“That pipe was certainly in use during that time,” said Muraca, who would not comment further on the possible link to Washington.
John Ferling, a Washington biographer and professor emeritus at the University of West Georgia in Atlanta, noted that Washington was not otherwise known to have smoked tobacco.
Ferling, who is not affiliated with the Ferry Farm excavations and has not seen the artifacts, was intrigued by the inch-long (2.5-centemeter-long), rusty red colored carnelian bead.
Muraca said the semiprecious stone originated in India and was cut into a form popular then in West Africa, where such beads were sold.
It was the centerpiece of a bead necklace, he said, and similar beads were found in slave graves in Barbados.
“This is the first one I know of in the mainland of the U.S.A.,” Muraca said.
The Barbados and Virginia beads could be linked, because Washington, in his late teens, had gone to Barbados with his brother, who had tuberculosis and had been advised by a doctor to convalesce there, the historians said.
The Ferry Farm bead may also have been owned by enslaved Africans then living on the site.
“You never know what the discovery of an artifact might lead to,” Ferling said. “If they would find any artifact that would tell us anything about Washington’s youth, that would be extremely important.”
Regardless of their origins, the discoveries will help paint a better picture of the first U.S. president’s life, especially since Ferry Farm has achieved almost legendary status.
Civil War soldiers in the area—from both the Union and Confederate armies—wrote home about having visited places of Washington interest, Levy said.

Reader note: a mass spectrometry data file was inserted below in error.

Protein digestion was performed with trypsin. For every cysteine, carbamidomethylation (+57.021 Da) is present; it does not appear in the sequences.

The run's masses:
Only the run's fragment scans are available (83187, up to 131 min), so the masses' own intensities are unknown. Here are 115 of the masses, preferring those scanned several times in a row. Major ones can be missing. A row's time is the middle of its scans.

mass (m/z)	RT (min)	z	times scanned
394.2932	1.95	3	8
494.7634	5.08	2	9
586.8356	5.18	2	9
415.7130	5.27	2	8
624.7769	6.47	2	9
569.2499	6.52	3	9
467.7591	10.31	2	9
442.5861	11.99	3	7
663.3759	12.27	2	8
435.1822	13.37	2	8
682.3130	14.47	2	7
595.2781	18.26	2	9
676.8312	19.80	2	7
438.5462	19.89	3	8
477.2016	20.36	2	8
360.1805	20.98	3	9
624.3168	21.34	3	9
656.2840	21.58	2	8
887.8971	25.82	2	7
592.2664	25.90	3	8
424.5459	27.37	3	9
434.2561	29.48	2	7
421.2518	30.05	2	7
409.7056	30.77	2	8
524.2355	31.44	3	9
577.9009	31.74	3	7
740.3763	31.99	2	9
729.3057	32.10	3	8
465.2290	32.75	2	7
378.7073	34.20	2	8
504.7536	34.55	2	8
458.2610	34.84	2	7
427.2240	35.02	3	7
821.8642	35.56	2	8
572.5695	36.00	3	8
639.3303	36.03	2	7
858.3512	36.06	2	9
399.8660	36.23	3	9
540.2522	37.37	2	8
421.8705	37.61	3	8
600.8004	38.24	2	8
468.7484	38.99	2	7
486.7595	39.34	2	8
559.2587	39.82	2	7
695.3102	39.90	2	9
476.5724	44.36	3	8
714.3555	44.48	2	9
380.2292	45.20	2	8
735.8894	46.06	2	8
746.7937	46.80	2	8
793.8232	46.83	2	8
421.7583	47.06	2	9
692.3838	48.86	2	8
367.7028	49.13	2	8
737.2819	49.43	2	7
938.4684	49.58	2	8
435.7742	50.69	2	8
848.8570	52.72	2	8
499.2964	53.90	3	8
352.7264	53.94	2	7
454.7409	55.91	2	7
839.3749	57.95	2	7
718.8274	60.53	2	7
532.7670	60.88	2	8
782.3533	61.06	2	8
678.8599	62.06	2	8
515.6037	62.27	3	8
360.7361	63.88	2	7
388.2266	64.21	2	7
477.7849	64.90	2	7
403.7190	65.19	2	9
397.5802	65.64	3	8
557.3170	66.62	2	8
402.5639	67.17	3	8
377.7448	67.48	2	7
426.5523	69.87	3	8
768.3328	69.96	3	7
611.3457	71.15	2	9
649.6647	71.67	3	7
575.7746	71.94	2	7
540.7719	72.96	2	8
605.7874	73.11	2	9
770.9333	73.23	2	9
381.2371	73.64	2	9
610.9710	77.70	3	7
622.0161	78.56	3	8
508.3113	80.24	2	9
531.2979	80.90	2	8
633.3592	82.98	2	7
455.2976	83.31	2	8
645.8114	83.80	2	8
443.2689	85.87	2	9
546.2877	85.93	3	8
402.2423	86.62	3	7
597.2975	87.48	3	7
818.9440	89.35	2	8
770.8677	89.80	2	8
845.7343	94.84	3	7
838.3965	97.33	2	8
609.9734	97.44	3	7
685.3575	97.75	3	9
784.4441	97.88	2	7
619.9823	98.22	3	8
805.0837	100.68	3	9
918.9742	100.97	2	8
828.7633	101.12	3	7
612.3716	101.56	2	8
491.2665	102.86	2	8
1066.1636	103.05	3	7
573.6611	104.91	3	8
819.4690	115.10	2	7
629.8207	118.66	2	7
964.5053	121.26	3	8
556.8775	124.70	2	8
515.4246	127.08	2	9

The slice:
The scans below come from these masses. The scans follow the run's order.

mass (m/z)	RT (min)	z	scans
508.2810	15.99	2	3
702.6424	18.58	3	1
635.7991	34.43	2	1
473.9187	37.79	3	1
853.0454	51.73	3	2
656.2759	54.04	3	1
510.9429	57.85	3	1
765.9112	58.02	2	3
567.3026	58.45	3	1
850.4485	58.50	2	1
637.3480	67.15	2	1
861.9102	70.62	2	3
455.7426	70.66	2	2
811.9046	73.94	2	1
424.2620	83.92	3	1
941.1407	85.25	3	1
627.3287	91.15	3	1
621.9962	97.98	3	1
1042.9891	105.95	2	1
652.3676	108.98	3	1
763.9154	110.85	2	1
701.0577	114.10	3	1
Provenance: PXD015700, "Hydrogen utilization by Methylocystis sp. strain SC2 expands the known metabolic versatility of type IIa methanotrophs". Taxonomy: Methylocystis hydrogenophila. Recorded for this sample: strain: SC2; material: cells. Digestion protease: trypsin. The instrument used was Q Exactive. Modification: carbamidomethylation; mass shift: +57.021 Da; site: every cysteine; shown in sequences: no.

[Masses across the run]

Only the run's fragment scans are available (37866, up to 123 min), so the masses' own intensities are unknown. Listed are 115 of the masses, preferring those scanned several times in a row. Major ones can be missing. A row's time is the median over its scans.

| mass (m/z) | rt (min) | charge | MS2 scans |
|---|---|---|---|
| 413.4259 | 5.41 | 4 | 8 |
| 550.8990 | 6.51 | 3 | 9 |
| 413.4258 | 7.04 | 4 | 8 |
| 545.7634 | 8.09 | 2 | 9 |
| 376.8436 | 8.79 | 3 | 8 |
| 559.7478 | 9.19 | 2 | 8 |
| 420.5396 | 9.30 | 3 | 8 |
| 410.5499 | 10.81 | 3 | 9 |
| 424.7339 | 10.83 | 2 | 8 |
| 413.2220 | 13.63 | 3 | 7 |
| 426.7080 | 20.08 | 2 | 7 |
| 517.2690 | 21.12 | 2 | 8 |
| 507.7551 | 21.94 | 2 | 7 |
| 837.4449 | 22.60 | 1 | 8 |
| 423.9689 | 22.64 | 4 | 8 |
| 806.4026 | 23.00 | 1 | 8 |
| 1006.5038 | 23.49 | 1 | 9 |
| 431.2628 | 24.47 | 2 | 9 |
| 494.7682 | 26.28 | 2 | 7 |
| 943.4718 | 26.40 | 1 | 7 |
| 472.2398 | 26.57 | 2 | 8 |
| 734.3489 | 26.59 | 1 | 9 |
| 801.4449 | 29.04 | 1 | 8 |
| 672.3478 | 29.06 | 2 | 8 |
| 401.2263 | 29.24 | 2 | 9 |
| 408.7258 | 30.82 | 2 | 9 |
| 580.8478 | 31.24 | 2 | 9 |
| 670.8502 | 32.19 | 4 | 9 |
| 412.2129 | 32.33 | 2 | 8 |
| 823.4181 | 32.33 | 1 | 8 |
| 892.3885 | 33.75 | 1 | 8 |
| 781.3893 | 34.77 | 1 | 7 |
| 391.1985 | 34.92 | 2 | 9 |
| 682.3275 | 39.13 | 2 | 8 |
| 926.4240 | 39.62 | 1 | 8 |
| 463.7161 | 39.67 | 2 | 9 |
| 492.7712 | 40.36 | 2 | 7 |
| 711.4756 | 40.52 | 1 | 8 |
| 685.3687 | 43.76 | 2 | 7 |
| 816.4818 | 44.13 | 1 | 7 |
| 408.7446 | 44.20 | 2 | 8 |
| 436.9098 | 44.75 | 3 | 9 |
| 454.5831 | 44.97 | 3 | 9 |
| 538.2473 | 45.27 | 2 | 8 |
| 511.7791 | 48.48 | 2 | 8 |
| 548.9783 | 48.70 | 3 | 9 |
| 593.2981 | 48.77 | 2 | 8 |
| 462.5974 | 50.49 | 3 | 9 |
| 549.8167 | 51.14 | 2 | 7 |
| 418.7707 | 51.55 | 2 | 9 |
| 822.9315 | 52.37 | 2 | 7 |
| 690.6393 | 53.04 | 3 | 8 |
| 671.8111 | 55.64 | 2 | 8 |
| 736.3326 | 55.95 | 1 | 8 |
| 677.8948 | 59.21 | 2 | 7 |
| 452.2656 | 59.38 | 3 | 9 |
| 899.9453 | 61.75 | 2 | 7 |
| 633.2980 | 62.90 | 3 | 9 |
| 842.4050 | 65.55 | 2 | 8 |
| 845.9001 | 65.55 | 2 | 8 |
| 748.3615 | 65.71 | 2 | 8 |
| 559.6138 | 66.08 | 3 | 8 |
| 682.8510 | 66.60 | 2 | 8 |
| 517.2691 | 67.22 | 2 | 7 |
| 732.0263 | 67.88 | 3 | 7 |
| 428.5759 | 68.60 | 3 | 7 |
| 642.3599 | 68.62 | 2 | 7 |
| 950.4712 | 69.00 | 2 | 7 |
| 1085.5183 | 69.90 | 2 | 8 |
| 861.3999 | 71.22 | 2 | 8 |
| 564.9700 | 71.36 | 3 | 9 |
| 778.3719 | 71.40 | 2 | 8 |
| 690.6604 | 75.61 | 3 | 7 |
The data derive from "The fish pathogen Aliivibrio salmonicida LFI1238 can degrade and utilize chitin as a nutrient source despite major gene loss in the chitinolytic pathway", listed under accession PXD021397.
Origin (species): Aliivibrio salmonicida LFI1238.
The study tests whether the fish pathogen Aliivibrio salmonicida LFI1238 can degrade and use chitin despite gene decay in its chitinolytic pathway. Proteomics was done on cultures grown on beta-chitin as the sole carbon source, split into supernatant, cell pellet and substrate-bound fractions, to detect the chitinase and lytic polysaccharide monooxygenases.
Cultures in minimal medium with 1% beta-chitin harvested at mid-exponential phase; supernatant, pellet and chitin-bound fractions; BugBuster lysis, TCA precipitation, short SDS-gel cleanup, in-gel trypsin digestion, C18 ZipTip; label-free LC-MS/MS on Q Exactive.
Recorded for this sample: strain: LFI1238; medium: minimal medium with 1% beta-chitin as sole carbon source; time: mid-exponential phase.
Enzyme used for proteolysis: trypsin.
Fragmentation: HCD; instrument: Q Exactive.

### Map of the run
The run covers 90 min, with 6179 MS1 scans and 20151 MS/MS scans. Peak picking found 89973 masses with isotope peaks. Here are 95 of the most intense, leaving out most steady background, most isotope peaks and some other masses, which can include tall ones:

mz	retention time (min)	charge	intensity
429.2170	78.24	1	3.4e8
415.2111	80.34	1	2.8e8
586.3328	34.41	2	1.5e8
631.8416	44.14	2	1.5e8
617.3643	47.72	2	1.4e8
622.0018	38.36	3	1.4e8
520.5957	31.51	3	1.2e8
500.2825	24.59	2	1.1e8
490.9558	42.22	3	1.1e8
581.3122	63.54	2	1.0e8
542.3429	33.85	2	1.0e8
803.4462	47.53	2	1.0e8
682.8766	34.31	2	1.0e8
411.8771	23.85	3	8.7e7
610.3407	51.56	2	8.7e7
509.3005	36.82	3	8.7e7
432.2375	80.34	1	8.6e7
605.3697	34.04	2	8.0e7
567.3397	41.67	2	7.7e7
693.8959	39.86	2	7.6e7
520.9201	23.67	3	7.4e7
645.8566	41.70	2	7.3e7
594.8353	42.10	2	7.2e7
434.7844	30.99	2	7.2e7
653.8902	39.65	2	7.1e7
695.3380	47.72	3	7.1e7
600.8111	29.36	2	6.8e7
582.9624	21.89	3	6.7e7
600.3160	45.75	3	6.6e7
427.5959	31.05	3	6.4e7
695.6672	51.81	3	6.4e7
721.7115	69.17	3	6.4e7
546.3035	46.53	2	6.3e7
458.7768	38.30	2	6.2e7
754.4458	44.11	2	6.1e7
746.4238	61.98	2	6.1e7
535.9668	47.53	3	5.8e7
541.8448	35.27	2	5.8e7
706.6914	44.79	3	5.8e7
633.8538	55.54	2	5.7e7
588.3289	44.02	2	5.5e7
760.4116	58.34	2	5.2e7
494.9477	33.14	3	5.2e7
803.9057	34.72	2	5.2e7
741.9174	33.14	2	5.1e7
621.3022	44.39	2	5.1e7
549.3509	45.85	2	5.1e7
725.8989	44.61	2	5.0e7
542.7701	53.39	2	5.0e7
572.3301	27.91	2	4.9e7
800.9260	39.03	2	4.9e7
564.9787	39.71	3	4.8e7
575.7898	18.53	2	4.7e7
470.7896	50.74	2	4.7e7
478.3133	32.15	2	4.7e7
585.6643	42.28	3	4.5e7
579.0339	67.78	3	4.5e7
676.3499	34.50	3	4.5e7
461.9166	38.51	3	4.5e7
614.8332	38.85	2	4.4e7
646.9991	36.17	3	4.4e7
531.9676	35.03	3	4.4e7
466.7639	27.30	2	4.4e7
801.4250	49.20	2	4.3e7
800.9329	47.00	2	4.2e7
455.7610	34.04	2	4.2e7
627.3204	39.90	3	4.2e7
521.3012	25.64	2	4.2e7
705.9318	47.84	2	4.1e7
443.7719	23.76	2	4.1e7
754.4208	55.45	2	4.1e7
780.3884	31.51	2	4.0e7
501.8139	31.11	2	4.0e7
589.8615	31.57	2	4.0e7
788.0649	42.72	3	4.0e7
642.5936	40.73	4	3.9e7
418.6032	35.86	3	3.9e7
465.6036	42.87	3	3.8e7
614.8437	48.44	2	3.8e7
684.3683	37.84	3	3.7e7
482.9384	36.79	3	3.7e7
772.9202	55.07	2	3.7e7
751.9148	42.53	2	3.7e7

All the soldiers would have been familiar with the anecdotes that still resonate today. It was on this landscape, for instance, that the young Washington is said to have damaged his father’s cherry tree and then nobly confess: “I can’t tell a lie, Pa; you know I can’t tell a lie. I did cut it with my hatchet.”
That story can’t be verified, and Mason Weems, the author of the 1806 biography in which it first appears, has been accused of embellishing stories. Even so, Levy, who is writing a book on the site and its stories, notes that the tale is not all that hard to believe.
“There’s nothing implausible about it. It’s not a Paul Bunyan style of story,” Levy said, referring to an outlandish American myth.
“It is, at its core, a tale of a six-year-old kid with an ax who banged on a tree and then was caught red-handed by his father,” he said.
Levy says the veracity of the story ultimately is less important than the story’s longstanding centrality in Americans’ understanding of Washington.
“To the extent that who George Washington was as a child has an influence on who he is as an adult—we’re going to be able to understand that piece of him in a way that we’ve never been able before,” Levy said.
As the excavations continue and the artifacts are cleaned, identified, labeled, and cataloged, the team also will oversee the construction of a replica of the Washington home and its surroundings.